Durable simplistic design
As a business focused device, the HP EliteBook Revolve 810 delivers on most fronts. The 1.9 GHz i5 processor and 128GB mSATA SSD ensure that users will be able to tackle most computing functions with relative ease, while the machine's durable portable design easily shrugs off the wears and tears of travel.
Easily the most notable weak point for this machine is its lack of media focus.
Attractive, durable design, Good keyboard design
The HP EliteBook Revolve 810 is a revival of the convertible laptop design that never really caught on several years ago. This model has a good exterior, a comfortable keyboard and a high-quality touch screen. It is expensive and has below-average battery life, however.
Solid build, superior performance, and a surfeit of business features
The HP EliteBook Revolve packs plenty of power and plenty of bang for the buck. It's plenty usable too, my touchpad peeves notwithstanding. If you're thinking of using the Revolve as a tablet, though, note that while the display does revolve, it doesn't detach. If you're not hung up on having all the oomph or the business-class features of the Revolve, you might look into HP's Envy X2 with its detachable keyboard dock and second battery.
Durable and compact simplistic design
As a business focused device, the HP EliteBook Revolve 810 delivers on most fronts. The best things the EliteBook Revolve 810 has going for it are clean design and comfortable feel, plus system speed. Price and battery life are the weaknesses. For $1,449, though, we'd prefer longer battery life. If you are looking for productivity and want a device that will get the job done, plain and simple, will be well severed by the HP EliteBook Revolve 810.
Good screen resolution for a 13-inch laptop.
The new Apple MacBook Air 13-inch (Mid 2012) is a simple upgrade of the class-leading line, with a $100 price drop. Although a new processor gives you a little extra performance and some tests, the real additions are things like the new (for Mac) USB 3.0 ports and free upgrade to OS X Mountain Lion.
High manufacturing quality, Low weight, Compact size
In the review of Apple's 2011 MacBook Air we wrote, "Overall there is not much new to report about the latest MacBook Air, and that is a good thing." That is basically also true for the MacBook Air 13 Mid 2012. However, there are a few improvements worth mentioning as well as things that could still be improved in our opinion.
Little bit faster in general speed, a lot faster in graphics speed
This revised 13in MacBook Air is a little bit faster in general speed, a lot faster in graphics speed - if only catching up with 2010's Air - but with approaching an hour of extra battery life. We also appreciate the even quieter fan. This is the original ultrabook, and with extra details and quality touches it still beats all Ultrabooks we've seen so far.
Incredibly thin and light.
While Apple doesn't own the exclusive rights to the super-skinny notebook guest list any longer, it is still the market leader. But while the latest MacBook Air impressed us greatly, the wow-factor has worn off slightly, due to this being the third iteration of the current design.
In a market becoming densely populated with slim-line laptops from a massive range of manufacturers, Apple still holds the trump card with the MacBook Air - but only just.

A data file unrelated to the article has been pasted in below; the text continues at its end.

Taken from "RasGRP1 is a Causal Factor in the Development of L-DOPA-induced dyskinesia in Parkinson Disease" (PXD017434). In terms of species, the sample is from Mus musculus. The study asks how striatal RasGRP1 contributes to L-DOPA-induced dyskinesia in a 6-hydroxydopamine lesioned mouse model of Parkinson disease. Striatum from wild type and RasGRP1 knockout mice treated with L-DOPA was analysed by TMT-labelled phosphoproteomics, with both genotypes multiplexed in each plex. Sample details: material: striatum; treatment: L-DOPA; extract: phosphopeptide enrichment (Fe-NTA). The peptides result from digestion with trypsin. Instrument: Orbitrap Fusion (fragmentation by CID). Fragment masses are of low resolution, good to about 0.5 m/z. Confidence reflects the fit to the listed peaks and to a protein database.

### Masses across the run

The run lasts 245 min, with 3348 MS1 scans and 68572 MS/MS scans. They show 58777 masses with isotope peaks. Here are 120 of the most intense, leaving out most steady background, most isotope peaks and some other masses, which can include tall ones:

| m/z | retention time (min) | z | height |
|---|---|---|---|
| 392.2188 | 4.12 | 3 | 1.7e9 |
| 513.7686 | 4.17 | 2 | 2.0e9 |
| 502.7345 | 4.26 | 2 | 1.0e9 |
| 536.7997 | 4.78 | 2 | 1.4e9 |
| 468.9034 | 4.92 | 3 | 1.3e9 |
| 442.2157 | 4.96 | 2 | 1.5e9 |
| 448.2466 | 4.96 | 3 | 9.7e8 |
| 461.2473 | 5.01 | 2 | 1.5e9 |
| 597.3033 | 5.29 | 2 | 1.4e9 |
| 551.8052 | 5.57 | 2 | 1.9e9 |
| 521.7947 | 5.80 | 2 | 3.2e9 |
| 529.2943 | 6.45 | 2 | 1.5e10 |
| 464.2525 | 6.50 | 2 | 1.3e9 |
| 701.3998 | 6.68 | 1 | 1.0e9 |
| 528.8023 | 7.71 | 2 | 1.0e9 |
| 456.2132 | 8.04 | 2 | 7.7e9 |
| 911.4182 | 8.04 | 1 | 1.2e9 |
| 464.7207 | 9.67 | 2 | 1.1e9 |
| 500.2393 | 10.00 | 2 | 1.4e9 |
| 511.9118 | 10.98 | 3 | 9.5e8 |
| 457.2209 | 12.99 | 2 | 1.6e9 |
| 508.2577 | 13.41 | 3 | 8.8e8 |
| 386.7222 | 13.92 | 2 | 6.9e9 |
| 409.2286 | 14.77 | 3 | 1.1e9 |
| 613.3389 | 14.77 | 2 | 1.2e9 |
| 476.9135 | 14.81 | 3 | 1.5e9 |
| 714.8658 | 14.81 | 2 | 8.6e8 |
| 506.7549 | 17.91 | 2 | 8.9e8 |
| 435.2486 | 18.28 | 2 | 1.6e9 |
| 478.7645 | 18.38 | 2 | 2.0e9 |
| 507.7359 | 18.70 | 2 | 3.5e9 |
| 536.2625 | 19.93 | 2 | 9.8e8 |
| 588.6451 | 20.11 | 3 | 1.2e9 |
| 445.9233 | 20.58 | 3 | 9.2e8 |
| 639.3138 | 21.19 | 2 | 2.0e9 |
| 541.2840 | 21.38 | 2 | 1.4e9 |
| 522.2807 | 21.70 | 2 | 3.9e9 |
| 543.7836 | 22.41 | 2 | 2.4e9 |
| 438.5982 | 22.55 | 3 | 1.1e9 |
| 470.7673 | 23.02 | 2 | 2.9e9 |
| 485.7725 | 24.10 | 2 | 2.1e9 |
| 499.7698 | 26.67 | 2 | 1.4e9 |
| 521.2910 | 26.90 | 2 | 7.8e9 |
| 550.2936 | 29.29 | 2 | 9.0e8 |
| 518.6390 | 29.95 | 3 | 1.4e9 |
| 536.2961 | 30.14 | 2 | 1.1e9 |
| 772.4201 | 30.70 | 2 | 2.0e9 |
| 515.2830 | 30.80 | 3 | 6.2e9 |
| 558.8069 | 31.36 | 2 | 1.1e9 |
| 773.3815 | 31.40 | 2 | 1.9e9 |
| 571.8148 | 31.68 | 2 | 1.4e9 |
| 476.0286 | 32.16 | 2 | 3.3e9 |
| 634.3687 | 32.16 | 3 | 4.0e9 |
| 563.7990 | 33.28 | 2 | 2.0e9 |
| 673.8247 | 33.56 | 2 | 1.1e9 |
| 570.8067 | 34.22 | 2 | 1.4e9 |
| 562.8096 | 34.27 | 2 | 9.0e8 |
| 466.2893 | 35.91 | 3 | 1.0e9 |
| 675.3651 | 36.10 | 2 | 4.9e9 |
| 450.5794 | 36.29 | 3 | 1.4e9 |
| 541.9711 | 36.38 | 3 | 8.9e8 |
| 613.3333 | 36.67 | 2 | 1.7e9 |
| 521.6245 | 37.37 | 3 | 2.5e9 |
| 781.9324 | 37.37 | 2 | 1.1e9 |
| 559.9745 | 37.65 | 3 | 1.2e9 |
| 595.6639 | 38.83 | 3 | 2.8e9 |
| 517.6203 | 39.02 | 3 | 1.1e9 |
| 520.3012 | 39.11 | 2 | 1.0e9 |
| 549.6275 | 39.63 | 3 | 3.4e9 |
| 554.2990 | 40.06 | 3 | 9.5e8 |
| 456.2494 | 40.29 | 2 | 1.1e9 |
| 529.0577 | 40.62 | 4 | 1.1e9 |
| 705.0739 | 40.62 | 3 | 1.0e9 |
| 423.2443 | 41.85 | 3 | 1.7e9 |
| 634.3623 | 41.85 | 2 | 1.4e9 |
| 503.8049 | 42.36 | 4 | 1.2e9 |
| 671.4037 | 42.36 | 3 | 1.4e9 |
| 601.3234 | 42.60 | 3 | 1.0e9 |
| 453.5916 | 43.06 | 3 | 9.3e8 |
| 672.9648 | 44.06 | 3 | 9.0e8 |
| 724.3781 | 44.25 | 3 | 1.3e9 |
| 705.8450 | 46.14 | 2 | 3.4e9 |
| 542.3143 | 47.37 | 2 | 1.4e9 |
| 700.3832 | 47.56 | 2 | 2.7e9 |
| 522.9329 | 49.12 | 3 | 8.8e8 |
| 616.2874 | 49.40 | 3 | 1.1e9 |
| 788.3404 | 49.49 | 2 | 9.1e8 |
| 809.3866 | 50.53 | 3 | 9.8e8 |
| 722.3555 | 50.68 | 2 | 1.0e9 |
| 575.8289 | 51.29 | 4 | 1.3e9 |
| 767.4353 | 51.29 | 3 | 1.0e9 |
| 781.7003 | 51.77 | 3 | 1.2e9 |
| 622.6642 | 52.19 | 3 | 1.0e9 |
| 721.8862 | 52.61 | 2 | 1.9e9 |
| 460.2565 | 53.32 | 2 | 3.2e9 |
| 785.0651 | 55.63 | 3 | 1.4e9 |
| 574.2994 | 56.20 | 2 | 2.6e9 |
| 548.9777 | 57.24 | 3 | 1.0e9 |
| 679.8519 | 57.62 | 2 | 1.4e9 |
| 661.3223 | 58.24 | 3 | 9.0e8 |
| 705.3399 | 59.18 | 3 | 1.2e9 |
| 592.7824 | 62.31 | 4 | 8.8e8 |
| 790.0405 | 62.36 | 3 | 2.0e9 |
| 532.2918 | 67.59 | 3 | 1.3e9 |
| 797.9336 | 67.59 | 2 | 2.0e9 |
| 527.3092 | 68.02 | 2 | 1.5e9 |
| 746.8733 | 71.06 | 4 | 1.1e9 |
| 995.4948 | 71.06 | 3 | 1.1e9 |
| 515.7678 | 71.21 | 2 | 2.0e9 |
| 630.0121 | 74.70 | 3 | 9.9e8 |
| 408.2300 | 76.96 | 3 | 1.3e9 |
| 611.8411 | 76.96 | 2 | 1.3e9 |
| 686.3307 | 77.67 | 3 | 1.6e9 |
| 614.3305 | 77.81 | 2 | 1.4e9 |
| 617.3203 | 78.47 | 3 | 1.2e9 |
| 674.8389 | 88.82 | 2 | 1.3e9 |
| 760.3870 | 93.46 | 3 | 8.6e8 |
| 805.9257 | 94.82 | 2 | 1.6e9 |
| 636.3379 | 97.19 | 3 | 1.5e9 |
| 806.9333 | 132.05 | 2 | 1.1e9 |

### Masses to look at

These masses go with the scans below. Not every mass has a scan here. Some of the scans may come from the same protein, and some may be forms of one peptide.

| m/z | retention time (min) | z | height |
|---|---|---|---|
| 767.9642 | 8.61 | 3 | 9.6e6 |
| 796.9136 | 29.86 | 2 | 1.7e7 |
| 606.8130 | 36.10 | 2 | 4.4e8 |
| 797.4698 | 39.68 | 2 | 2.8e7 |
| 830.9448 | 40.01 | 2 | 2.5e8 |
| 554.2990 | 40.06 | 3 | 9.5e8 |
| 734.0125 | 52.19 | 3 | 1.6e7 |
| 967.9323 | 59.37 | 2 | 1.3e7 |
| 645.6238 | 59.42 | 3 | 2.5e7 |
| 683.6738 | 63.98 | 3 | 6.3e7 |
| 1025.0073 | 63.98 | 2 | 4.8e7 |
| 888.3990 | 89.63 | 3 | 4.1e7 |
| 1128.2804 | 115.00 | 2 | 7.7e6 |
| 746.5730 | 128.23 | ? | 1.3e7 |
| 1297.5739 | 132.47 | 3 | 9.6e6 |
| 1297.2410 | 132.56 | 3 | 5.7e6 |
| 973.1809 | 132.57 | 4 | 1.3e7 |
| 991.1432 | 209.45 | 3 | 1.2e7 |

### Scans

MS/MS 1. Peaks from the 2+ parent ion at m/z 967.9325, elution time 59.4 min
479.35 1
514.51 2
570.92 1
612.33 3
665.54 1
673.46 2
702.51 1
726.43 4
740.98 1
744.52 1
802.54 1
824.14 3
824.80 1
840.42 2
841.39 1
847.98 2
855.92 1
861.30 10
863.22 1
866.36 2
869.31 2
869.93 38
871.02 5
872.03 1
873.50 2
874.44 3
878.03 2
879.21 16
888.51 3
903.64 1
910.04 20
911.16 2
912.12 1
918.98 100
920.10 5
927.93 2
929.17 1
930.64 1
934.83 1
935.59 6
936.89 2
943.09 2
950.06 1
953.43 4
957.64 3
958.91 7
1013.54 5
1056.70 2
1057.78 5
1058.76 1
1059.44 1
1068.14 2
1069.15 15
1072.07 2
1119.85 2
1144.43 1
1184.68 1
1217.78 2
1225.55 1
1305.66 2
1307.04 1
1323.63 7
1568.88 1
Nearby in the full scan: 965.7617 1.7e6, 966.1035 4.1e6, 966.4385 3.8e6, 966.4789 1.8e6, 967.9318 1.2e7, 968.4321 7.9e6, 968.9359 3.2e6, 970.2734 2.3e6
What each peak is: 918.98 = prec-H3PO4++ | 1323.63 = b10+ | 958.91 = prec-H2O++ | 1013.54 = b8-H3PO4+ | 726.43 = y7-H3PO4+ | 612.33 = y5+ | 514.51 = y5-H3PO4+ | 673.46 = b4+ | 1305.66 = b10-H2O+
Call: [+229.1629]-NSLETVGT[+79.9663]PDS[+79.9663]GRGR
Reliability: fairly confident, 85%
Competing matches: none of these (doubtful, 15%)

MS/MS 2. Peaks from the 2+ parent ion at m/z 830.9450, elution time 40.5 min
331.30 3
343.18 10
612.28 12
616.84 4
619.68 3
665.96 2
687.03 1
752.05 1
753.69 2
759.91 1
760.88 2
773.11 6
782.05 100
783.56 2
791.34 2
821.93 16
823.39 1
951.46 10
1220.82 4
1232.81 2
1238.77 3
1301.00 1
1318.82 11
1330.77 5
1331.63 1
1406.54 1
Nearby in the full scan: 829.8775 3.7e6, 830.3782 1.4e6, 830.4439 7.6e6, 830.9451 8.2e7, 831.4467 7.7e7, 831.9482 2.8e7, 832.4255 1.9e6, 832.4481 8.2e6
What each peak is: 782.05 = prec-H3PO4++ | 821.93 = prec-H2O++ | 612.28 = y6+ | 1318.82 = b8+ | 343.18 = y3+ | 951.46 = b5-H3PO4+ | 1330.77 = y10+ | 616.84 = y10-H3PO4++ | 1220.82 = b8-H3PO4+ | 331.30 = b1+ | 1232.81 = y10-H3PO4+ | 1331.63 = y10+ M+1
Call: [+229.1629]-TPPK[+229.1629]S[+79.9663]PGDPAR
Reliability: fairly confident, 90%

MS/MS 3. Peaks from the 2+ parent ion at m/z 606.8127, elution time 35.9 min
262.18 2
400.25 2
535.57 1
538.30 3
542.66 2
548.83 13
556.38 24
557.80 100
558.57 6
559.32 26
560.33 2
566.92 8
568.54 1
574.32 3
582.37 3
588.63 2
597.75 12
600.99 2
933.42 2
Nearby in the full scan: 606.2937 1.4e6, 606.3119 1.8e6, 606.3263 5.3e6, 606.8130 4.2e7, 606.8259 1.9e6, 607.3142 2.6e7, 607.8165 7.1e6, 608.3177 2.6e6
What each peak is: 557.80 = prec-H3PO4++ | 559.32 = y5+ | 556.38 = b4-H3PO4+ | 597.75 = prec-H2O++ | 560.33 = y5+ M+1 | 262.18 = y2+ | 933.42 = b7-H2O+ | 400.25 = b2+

Apple has updated what was already one of the better ultraportable laptops on the market to keep it competitive, with a downright impressive set of specification upgrades and (in theory) some of the best connectivity going thanks to its dual USB 3.0 and Thunderbolt combination. However, we canâ?? t say weâ??
Incredibly light, yet well built
The MacBook Air 11 continues to be a wonderfully portable laptop, suiting travel or those who are constantly on the move. While an IPS screen would be nice and the default storage sizes need to be raised, this is a lovely piece of engineering that has well and truly carved its niche.
Good workmanship, Extremely thin case
Without question Acer delivers an interesting and high-quality 13-inch ultrabook. It's the better S5-391, because the S7 has by far the higher quality display panel. The Full HD screen competes with the Samsung's Series 9 900X3C-A04DE (HD+) and the Asus Zenbook Prime UX31A (FHD) and can also be operated with fingers. Strictly speaking, the Zenbook has the ultimate IPS panel.
Superb quality, Beautiful IPS screen, Good performance, Good keyboard
The Acer Aspire S7 is one of the highest quality notebooks we've reviewed; the design looks great and the attention to detail is outstanding. The 13.3" full HD display is bright, beautiful and has unlimited viewing angles thanks to IPS technology. Touch works great thanks to the unique hinge design with progressive resistance. Additionally the Aspire S7 has a good keyboard and excellent overall performance.
Aspire S7 - Beautiful but not completely perfect
The Aspire S7 line has quite a few models with flavors of processors, screen size, and what not. One of the newer models is the 9427 iteration. I have used it for about 3 weeks now, and the S7 is a very well designed product, well thought out, and durable. The aluminum chassis is a things of beauty and durability, making the ultrabook lightweight as well, 2.8lbs. The bottom is a tough plastic or polycarbonate which is well designed and looks very good.
Good performance, Excellent battery life
If you're in the market for a Windows 8 ultrabook and the relatively high price doesn't scare you off then you'll no doubt dig the Acer Aspire S7. With its list of speedy components, amazing display and svelte size, it pretty much is the Windows 8 ultrabook to beat right now.